Rotman School of Management, University of Toronto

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About Us

Behavioural Economics in Action at Rotman (BEAR) is a centre that combines decades of research in decision-making with empirically-tested tools to facilitate behavioural change. We look at social and economic problems from a behavioural science lens and design solutions that go beyond the traditional approaches of applying incentives, penalties or provisioning information.

Our Mission

At BEAR, we conduct leading edge academic and field research, help our partners accomplish behaviour change through better touchpoints and interventions, and engage in a variety of educational and outreach activities. Our focus is on non-financial, non-regulatory (not banning) solutions that preserve freedom of choice but guide people toward better decisions. We are solving the “last mile problem” to improve societal well-being and business profitability. Core to the BEAR DNA is scientific testing, and we apply randomized controlled field and laboratory trials to deliver measurable results. We also work closely with our design studio within the newly launched Business Design Initiative as we create behaviourally informed choice environments.

Core Team

Dilip Soman

Dilip Soman, Director

Dilip is Professor of Marketing at Rotman and holds the Canada Research Chair in Behavioural Science and Economics. He is the Director of BEAR and previously served as the Director of the University’s India Innovation Institute. His research is in the area of behavioural economics and its applications to consumer wellbeing, marketing, and policy. In 2016, he was appointed to the Privy Council Office in the Canadian Federal Government as a scholar-in-residence and continues to serve as policy advisor in Impact and Innovation Unit in Ottawa. He also serves on Impact Canada and the Financial Consumer Agency of Canada’s research advisory boards. He is the author of The Last Mile: Creating Social and Economic Value from Behavioural Insights.

Liz Kang, Research Officer & Knowledge Translation Manager

Liz is a Research Officer and Knowledge Translation Manager at BEAR. Liz develops BEAR's knowledge mobilization/translation strategies to disseminate research findings and engage relevant audiences, from producing multimedia and digital content to delivering knowledge outputs and products to key audience.  She has a Bachelor of Commerce degree at the University of Toronto.


Bing Feng, Research Associate & Program Coordinator

Bing is a Research Associate and Program Coordinator at BEAR. In this role she manages research projects and centre activities. Bing has co-authored the playbook “How Should Organizations Best Embed and Harness Behavioural Insights?” She holds a BA in Economics from Western University and an MBA from the University of Toronto.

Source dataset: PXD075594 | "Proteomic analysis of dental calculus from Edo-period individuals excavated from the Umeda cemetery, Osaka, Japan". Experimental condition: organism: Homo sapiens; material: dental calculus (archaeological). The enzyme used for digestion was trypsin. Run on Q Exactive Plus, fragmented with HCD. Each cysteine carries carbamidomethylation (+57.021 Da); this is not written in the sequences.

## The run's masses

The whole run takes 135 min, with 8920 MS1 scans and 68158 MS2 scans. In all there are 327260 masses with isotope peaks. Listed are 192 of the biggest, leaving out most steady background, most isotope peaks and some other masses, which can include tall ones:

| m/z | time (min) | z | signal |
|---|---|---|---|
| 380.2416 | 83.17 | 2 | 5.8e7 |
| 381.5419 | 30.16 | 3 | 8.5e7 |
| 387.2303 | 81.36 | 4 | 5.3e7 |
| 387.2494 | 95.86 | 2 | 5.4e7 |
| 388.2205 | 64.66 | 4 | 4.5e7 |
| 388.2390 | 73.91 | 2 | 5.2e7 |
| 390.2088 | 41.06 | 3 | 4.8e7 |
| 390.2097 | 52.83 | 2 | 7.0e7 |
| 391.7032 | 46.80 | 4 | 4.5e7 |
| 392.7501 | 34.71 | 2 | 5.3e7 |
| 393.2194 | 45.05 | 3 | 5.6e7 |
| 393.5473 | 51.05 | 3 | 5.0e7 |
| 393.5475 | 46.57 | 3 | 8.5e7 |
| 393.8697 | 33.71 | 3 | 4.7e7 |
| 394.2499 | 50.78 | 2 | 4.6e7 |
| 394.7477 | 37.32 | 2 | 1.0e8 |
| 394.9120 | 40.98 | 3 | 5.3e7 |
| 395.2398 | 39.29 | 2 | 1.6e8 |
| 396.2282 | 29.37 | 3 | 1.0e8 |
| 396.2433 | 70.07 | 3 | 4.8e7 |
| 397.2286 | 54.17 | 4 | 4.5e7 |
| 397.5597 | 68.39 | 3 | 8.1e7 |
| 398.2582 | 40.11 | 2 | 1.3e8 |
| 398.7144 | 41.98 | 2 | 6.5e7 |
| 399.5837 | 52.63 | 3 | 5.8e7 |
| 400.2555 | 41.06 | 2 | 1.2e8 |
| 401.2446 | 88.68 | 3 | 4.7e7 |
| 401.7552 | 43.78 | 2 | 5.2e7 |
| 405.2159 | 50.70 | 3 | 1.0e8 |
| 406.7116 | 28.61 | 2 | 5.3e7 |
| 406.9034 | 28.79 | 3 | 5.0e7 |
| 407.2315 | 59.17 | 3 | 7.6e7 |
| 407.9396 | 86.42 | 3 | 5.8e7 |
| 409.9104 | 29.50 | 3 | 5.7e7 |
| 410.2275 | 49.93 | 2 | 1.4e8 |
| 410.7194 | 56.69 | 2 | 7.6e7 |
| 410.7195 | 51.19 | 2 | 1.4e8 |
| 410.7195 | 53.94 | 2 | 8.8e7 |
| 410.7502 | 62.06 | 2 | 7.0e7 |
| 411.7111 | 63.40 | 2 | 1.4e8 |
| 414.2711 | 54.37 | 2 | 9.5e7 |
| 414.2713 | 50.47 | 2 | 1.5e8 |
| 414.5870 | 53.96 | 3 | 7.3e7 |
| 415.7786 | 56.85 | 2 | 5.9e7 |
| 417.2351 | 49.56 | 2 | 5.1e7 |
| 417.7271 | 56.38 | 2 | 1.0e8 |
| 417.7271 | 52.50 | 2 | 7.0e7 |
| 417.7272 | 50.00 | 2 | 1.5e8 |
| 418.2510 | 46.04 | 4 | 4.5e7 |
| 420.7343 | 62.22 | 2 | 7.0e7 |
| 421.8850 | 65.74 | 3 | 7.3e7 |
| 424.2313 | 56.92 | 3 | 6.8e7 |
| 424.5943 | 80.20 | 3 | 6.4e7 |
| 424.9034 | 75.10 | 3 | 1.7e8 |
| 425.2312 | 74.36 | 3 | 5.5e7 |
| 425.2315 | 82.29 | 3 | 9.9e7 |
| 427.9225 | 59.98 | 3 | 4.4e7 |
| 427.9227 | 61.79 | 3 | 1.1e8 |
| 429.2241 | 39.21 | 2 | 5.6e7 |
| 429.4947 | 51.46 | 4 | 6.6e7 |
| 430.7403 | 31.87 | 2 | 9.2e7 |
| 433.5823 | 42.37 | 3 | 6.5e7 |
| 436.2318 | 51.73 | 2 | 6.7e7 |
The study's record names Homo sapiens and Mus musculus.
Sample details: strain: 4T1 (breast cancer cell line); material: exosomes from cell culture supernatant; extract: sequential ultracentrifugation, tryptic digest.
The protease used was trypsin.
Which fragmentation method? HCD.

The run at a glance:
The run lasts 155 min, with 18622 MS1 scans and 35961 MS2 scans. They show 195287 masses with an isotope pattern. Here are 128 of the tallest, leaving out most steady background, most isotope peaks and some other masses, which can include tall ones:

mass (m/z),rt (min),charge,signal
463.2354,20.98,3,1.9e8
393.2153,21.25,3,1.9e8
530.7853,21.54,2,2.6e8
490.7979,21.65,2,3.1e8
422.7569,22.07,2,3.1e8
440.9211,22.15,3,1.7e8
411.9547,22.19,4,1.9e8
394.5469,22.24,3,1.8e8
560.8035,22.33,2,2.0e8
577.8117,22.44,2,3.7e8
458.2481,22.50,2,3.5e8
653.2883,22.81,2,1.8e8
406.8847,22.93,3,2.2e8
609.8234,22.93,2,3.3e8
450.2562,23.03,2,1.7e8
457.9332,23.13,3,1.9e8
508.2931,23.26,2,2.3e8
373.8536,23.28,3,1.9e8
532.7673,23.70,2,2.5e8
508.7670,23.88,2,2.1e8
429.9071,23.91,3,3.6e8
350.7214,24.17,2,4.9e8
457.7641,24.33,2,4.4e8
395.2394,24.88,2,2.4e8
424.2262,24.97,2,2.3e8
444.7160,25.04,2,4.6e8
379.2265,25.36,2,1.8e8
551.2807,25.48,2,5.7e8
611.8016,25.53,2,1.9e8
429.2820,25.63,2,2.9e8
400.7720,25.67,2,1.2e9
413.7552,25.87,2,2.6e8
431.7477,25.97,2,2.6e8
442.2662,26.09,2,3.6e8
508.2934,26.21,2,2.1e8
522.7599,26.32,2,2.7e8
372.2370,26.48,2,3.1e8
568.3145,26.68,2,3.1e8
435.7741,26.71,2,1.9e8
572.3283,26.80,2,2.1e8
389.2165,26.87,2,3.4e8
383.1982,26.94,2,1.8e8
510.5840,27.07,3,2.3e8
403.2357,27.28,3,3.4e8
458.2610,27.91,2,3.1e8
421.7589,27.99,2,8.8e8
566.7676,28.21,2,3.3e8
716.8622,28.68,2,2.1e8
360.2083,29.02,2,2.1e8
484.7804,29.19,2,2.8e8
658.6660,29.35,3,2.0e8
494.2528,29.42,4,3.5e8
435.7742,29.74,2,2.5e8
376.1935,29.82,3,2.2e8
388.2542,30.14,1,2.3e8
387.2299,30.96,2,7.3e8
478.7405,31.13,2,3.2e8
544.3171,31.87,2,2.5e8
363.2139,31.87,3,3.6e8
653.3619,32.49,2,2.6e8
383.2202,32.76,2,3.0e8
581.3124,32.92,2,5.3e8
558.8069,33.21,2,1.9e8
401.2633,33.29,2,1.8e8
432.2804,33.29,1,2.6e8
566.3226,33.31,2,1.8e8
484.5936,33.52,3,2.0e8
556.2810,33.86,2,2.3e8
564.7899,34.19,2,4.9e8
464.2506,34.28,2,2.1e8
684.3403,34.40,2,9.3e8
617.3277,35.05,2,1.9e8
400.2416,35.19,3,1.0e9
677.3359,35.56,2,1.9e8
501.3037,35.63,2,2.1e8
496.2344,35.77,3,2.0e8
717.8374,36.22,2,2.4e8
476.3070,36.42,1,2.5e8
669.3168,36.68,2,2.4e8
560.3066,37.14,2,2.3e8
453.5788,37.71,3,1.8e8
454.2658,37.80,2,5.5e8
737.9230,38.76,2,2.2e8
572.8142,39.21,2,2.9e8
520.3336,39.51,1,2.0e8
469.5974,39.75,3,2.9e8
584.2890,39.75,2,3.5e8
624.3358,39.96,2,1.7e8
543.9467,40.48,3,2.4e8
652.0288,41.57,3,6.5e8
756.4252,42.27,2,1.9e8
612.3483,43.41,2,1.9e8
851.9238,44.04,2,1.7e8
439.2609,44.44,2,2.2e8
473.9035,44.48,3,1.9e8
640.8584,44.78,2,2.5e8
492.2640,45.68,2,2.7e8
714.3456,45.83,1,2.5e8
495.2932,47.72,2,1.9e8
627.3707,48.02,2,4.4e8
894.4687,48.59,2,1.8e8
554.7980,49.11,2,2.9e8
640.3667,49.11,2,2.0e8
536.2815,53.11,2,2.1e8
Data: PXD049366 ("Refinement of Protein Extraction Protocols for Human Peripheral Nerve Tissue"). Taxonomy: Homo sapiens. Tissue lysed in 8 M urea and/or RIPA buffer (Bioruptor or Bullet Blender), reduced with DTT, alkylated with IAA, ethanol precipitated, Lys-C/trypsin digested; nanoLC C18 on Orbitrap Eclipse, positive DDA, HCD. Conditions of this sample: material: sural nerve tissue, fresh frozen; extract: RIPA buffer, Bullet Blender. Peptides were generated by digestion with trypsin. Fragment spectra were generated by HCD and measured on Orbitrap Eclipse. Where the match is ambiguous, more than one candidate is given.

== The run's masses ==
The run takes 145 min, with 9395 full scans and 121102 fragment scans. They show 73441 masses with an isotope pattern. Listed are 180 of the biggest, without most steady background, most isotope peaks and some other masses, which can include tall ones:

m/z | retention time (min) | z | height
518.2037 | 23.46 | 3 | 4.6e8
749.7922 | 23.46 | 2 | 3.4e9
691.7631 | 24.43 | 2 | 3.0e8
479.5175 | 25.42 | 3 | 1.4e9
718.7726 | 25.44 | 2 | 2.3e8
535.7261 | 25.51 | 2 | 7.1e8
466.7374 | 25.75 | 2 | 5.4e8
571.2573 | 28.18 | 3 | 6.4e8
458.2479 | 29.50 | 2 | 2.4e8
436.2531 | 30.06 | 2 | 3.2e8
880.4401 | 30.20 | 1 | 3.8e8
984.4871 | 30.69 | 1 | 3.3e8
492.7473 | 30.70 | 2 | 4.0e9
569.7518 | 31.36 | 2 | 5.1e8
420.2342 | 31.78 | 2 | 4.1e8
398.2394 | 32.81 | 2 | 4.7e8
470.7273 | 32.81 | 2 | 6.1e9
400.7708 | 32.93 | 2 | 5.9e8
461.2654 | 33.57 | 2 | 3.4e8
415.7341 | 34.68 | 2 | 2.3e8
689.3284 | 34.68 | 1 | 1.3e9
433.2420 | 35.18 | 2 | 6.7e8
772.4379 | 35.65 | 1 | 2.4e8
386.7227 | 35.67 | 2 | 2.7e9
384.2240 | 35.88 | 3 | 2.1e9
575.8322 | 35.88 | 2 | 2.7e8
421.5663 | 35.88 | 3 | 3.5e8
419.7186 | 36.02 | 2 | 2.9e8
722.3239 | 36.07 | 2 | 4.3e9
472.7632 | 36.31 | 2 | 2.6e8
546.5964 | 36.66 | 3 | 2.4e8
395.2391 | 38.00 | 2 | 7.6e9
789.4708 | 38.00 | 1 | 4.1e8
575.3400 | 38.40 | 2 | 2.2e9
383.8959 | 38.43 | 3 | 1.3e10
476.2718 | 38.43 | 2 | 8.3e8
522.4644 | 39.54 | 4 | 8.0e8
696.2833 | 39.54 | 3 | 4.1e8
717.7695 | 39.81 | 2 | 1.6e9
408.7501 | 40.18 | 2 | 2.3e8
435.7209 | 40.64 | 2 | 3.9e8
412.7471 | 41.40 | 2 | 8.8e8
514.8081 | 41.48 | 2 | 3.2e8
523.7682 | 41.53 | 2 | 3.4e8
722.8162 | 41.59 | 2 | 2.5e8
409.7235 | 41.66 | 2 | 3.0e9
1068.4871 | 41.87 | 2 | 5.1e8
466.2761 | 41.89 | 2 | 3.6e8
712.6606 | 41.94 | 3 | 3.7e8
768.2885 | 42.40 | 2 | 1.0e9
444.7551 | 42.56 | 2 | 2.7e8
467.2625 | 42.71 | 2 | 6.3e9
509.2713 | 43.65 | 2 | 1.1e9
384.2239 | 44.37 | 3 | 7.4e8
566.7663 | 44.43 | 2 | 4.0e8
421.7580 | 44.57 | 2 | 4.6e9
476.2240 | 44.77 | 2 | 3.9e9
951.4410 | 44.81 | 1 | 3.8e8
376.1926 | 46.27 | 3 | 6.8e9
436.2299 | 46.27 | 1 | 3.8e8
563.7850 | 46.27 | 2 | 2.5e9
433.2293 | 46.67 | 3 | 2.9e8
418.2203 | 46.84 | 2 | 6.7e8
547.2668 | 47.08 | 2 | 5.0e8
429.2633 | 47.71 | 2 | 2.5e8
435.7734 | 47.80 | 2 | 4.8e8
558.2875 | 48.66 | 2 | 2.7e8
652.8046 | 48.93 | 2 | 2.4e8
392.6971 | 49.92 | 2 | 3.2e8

Matthew Hilchey, Post-Doc Researcher

Matt is a cognitive psychologist at BEAR. He has a broad interest in applying experimental methods to improve our understanding of how our environments, goals and experience jointly determine what sources of information are most likely to attract our attention. Before joining BEAR, Matt served as a post-doctoral research fellow in the visual cognition lab at the University of Toronto, where he conducted laboratory experiments on attention and memory while teaching an upper year undergraduate course on Attention & Human Performance. Matt’s current interests center on devising ways to improve the effectiveness of financial information disclosures on consumer welfare. Matt holds a PhD in experimental psychology from Dalhousie University and has co-authored dozens of papers in the field of attention.


Renante Rondina, Post-Doc Researcher

Renante completed his PhD in cognitive neuroscience at the University of Toronto and the Rotman Research Institute where he used eye-tracking and MEG to study how memory changes with healthy aging. Becoming interested in behavioural economics, he started a Mitacs Elevate post-doctoral fellowship at Western University where he worked with a Canadian tech start-up to study the cost-effectiveness of financial health incentives in a population level physical activity intervention delivered through a smart phone app. He has also served as a behavioural designer at a large Canadian retailer's business innovation team. Currently, he is interested in how information can be presented to improve decision making.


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